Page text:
FLBC RFP for Community Collaboratives: Must Demonstrate the Capacity to: Outreach to all pregnant women in the community to connect them with appropriate care and services Participate fully in the new citywide triage system for pregnant women into home visiting programs; Link pregnant women with appropriate supports and services (home and center based) 12 targeted communities with 3 awards of $400,000 - 600,000 for the 21 month period April 2010 – December 2011
Expected Impact in RFP SIBOs long term success: improvements in rates for pre-term birth, LBW, and deaths from unsafe sleep in targeted communities and in Baltimore City Tracking of several indicators related to the activities of collaborative teams that contribute to the achievement of the key outcomes. Success also measured by whether communities develop partnerships collaborations to assure access to the 11 high-impact services and link the various components of the health care system and human resources in the community to assure this access.
Evaluation Objectives Assess implementation of SIBO core components related to policy, services, communities, and families and individuals; Monitor implementation throughout the duration of SIBO to allow for modifications and trouble-shooting in real time (including the collaboration strategy); and Produce data to understand the impact of the first four core components on infant mortality in Baltimore City.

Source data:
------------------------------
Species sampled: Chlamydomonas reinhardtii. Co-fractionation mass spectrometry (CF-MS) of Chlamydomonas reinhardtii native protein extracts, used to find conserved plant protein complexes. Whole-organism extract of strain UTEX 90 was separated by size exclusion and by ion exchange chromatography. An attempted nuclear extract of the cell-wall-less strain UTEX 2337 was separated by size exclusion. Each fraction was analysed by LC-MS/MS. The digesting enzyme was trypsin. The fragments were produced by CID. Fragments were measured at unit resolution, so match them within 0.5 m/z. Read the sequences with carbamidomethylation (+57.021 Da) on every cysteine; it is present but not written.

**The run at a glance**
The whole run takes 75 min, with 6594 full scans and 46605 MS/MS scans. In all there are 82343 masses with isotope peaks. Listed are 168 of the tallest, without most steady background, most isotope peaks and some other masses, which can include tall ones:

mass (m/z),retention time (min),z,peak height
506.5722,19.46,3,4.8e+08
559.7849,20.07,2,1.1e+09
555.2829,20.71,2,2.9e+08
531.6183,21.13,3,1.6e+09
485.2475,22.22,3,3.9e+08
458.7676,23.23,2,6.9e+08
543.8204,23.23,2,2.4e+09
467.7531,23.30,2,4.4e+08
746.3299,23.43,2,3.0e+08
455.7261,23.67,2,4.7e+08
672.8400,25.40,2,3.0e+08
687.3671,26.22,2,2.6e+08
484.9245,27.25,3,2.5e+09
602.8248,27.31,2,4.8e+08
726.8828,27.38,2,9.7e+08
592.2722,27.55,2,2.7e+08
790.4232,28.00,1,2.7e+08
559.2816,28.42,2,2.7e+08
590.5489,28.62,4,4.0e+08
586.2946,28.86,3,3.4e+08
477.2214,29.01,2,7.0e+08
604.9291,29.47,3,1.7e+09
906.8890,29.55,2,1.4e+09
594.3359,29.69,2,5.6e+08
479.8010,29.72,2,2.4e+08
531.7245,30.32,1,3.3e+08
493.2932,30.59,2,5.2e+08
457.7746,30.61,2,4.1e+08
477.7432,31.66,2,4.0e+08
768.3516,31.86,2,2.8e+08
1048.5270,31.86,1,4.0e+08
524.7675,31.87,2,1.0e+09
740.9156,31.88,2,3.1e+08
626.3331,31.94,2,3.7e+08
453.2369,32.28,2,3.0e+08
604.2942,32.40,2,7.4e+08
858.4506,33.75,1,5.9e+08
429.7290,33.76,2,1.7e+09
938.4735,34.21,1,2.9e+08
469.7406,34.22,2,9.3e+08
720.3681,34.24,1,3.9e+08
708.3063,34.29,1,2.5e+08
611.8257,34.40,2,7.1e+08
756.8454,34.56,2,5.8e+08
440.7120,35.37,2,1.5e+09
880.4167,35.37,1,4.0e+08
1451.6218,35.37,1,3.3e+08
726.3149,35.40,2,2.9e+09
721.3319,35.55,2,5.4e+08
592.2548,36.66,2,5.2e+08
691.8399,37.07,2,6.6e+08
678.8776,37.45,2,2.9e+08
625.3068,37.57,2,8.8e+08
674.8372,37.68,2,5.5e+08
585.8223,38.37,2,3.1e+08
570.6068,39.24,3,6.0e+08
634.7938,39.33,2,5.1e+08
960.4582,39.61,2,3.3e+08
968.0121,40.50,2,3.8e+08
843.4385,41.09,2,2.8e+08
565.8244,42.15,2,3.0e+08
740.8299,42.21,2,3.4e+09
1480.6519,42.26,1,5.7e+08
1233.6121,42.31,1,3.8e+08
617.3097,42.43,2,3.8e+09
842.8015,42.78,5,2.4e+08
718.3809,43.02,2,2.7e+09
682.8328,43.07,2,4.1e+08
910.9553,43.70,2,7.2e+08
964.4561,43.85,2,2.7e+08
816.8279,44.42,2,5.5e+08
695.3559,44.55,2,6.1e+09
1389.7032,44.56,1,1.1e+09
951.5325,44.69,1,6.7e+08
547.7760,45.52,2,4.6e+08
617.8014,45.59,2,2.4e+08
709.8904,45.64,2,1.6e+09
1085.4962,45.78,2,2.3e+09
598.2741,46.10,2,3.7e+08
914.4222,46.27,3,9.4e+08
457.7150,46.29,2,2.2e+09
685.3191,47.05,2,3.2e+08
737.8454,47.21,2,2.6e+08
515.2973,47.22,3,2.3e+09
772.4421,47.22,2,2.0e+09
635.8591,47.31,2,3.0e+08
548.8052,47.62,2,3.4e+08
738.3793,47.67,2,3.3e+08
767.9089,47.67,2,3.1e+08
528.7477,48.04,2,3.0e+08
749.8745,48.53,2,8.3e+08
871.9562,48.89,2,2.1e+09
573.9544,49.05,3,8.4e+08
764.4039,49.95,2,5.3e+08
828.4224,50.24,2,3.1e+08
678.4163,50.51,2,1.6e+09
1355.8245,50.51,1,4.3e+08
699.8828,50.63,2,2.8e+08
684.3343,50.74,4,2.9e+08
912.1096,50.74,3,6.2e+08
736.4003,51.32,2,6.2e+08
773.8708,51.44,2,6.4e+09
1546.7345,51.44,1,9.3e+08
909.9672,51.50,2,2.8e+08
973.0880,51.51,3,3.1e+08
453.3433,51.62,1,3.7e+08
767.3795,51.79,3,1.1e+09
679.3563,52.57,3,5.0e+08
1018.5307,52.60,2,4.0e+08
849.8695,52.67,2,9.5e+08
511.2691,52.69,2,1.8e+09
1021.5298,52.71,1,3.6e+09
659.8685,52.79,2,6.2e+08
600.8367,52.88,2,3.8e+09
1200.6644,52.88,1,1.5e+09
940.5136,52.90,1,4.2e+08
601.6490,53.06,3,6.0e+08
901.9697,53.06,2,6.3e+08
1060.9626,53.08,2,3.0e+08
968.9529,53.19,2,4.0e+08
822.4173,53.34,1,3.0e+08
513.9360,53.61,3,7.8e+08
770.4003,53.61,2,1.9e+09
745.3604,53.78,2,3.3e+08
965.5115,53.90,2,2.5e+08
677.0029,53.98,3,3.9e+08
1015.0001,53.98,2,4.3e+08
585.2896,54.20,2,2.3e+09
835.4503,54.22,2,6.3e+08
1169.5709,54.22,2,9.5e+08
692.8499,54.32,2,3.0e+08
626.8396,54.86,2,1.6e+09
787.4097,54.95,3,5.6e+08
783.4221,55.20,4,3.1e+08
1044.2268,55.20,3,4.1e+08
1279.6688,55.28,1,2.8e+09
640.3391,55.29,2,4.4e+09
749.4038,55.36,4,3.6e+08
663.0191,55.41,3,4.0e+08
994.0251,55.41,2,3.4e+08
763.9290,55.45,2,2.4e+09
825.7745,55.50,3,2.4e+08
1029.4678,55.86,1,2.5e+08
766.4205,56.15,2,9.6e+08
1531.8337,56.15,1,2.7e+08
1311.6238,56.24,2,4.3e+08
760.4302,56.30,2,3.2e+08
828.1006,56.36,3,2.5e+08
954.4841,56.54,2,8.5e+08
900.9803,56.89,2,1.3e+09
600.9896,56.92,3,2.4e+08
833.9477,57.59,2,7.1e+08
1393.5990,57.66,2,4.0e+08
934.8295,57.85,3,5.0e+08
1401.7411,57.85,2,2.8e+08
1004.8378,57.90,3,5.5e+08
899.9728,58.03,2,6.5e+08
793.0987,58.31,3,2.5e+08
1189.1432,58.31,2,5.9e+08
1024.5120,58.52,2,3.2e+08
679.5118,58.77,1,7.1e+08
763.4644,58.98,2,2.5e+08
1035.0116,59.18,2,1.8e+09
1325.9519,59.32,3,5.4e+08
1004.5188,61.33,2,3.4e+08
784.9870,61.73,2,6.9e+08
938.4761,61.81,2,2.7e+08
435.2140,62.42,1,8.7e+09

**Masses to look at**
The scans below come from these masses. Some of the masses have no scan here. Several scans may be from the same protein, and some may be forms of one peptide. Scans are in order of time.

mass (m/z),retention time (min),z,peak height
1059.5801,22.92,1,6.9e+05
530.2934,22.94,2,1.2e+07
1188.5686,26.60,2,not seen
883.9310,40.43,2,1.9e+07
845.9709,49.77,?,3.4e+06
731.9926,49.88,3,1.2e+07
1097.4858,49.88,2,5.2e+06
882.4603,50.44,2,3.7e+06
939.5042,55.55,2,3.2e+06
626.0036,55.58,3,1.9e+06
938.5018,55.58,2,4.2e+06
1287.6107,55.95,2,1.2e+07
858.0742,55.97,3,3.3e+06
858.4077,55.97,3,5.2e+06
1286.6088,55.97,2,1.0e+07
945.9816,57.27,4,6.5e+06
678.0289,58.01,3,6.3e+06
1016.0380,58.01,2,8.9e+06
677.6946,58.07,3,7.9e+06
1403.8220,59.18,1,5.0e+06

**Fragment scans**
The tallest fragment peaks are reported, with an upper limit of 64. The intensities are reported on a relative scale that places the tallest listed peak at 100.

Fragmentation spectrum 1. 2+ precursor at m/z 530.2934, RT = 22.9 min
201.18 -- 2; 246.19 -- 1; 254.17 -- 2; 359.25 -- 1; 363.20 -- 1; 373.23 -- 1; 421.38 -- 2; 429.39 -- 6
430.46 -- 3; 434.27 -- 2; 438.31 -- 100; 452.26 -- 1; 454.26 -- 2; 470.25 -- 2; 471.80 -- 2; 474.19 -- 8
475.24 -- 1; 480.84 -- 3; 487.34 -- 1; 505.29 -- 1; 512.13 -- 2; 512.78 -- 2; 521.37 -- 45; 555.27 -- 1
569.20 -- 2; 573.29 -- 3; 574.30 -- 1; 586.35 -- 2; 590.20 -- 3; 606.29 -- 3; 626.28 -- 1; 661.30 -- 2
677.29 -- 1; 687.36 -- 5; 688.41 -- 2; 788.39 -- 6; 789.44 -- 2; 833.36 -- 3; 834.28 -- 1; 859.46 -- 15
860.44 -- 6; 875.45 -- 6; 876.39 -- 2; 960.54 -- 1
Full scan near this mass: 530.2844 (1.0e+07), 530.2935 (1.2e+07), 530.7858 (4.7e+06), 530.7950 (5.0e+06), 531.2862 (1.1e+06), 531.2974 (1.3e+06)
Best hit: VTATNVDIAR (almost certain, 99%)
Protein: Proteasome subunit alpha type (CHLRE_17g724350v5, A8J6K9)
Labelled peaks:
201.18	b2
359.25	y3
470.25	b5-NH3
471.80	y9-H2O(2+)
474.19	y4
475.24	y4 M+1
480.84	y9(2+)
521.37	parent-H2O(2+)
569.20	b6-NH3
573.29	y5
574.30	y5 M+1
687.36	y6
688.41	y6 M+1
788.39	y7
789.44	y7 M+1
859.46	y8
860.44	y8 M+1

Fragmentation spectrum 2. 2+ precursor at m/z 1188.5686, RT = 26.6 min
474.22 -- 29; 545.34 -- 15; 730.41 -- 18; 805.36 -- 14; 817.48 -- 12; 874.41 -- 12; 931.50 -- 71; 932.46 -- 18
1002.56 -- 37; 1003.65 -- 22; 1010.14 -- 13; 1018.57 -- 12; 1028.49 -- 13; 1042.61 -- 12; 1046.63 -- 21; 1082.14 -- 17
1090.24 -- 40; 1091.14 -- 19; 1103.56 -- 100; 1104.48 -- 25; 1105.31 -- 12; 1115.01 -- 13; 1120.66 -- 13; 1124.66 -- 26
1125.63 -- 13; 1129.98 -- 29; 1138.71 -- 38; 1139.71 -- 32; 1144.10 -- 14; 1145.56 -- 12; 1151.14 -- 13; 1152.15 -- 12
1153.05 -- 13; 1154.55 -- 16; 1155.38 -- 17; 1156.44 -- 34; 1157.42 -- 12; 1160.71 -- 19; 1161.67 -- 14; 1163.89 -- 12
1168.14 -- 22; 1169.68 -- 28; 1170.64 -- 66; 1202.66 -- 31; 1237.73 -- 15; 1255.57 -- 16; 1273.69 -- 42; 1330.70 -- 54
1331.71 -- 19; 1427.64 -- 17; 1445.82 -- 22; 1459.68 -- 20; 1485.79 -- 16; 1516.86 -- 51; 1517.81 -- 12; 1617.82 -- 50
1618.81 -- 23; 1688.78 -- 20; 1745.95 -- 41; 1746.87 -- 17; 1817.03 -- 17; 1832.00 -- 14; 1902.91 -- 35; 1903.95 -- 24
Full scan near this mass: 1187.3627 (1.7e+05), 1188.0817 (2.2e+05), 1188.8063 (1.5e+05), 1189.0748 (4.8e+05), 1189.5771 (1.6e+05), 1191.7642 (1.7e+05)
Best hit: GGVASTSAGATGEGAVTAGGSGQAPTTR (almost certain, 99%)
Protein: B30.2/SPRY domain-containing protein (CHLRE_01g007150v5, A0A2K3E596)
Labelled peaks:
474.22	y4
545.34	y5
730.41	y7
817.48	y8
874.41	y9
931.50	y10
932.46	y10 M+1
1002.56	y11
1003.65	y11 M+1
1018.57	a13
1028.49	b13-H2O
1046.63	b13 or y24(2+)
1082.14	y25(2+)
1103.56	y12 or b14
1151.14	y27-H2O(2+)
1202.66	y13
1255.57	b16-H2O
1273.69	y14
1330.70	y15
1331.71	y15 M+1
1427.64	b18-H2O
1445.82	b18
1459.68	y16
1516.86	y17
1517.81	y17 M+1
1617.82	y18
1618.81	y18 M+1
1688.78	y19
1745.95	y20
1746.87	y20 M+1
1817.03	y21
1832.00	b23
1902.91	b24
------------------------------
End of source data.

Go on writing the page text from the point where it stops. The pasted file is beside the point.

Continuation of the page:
SIBO Evaluation Design Quasi-experimental design to evaluate changes in indicators in communities funded for the community-led initiative with the other communities with high infant mortality rates not initially funded: funded communities compared to remaining targeted communities
Data Source for Collaboratives Data from community partners about collaborations among agencies and community leaders involved in implementation of the community-led focused intervention in targeted communities
Overview Significance Measurement problem Collaboration definition, models, research Evaluation strategies for collaboration Case Study: The Strategy to Improve Birth Outcomes in Baltimore City
Significance Collaboration between health and social service agencies within a community that creates a population-based system of care are ideal because complex issues are inseparable from social and physical determinants of health, which cluster by community.
Significance Proposed benefits of collaboration: Promote cost-effectiveness Reduce duplication of services Improve communication Comprehensive service provision Increase community capacity What is the evidence to support these claims?
A Measurement Problem: What is collaboration? Conceptually: logical and feel-good results indicator Reality: plagued with measurement issues
Collaboration Definition Collaboration occurs when a group of autonomous stakeholders of a problem domain engage in an interactive process, using shared rules, norms, and structures, to act or decide on issues related to that domain. Wood and Gray 1991 Collaboration in public health… A relationship between two organizations that involves exchanging information and sharing resources in order to coordinate services for mutual benefit and to achieve common goals, such as facilitating care of treatment of clients. Friedman et al. 2007
Collaboration Models Level of Collaboration models Attempt to classify the stage, or intensity, of relationships between organizations Indicators generally include purpose (goals), structures (central body, leadership) and behaviors (communication, budget)
State of the Research Most community-level research to date has focused on costs and benefits of collaboration to organizations and/or accounts of the collaboration formation process Stressors of collaboration in public sector Characterization of nonprofit organizations likely to participate in formal collaboration Effective arrangements of collaborative efforts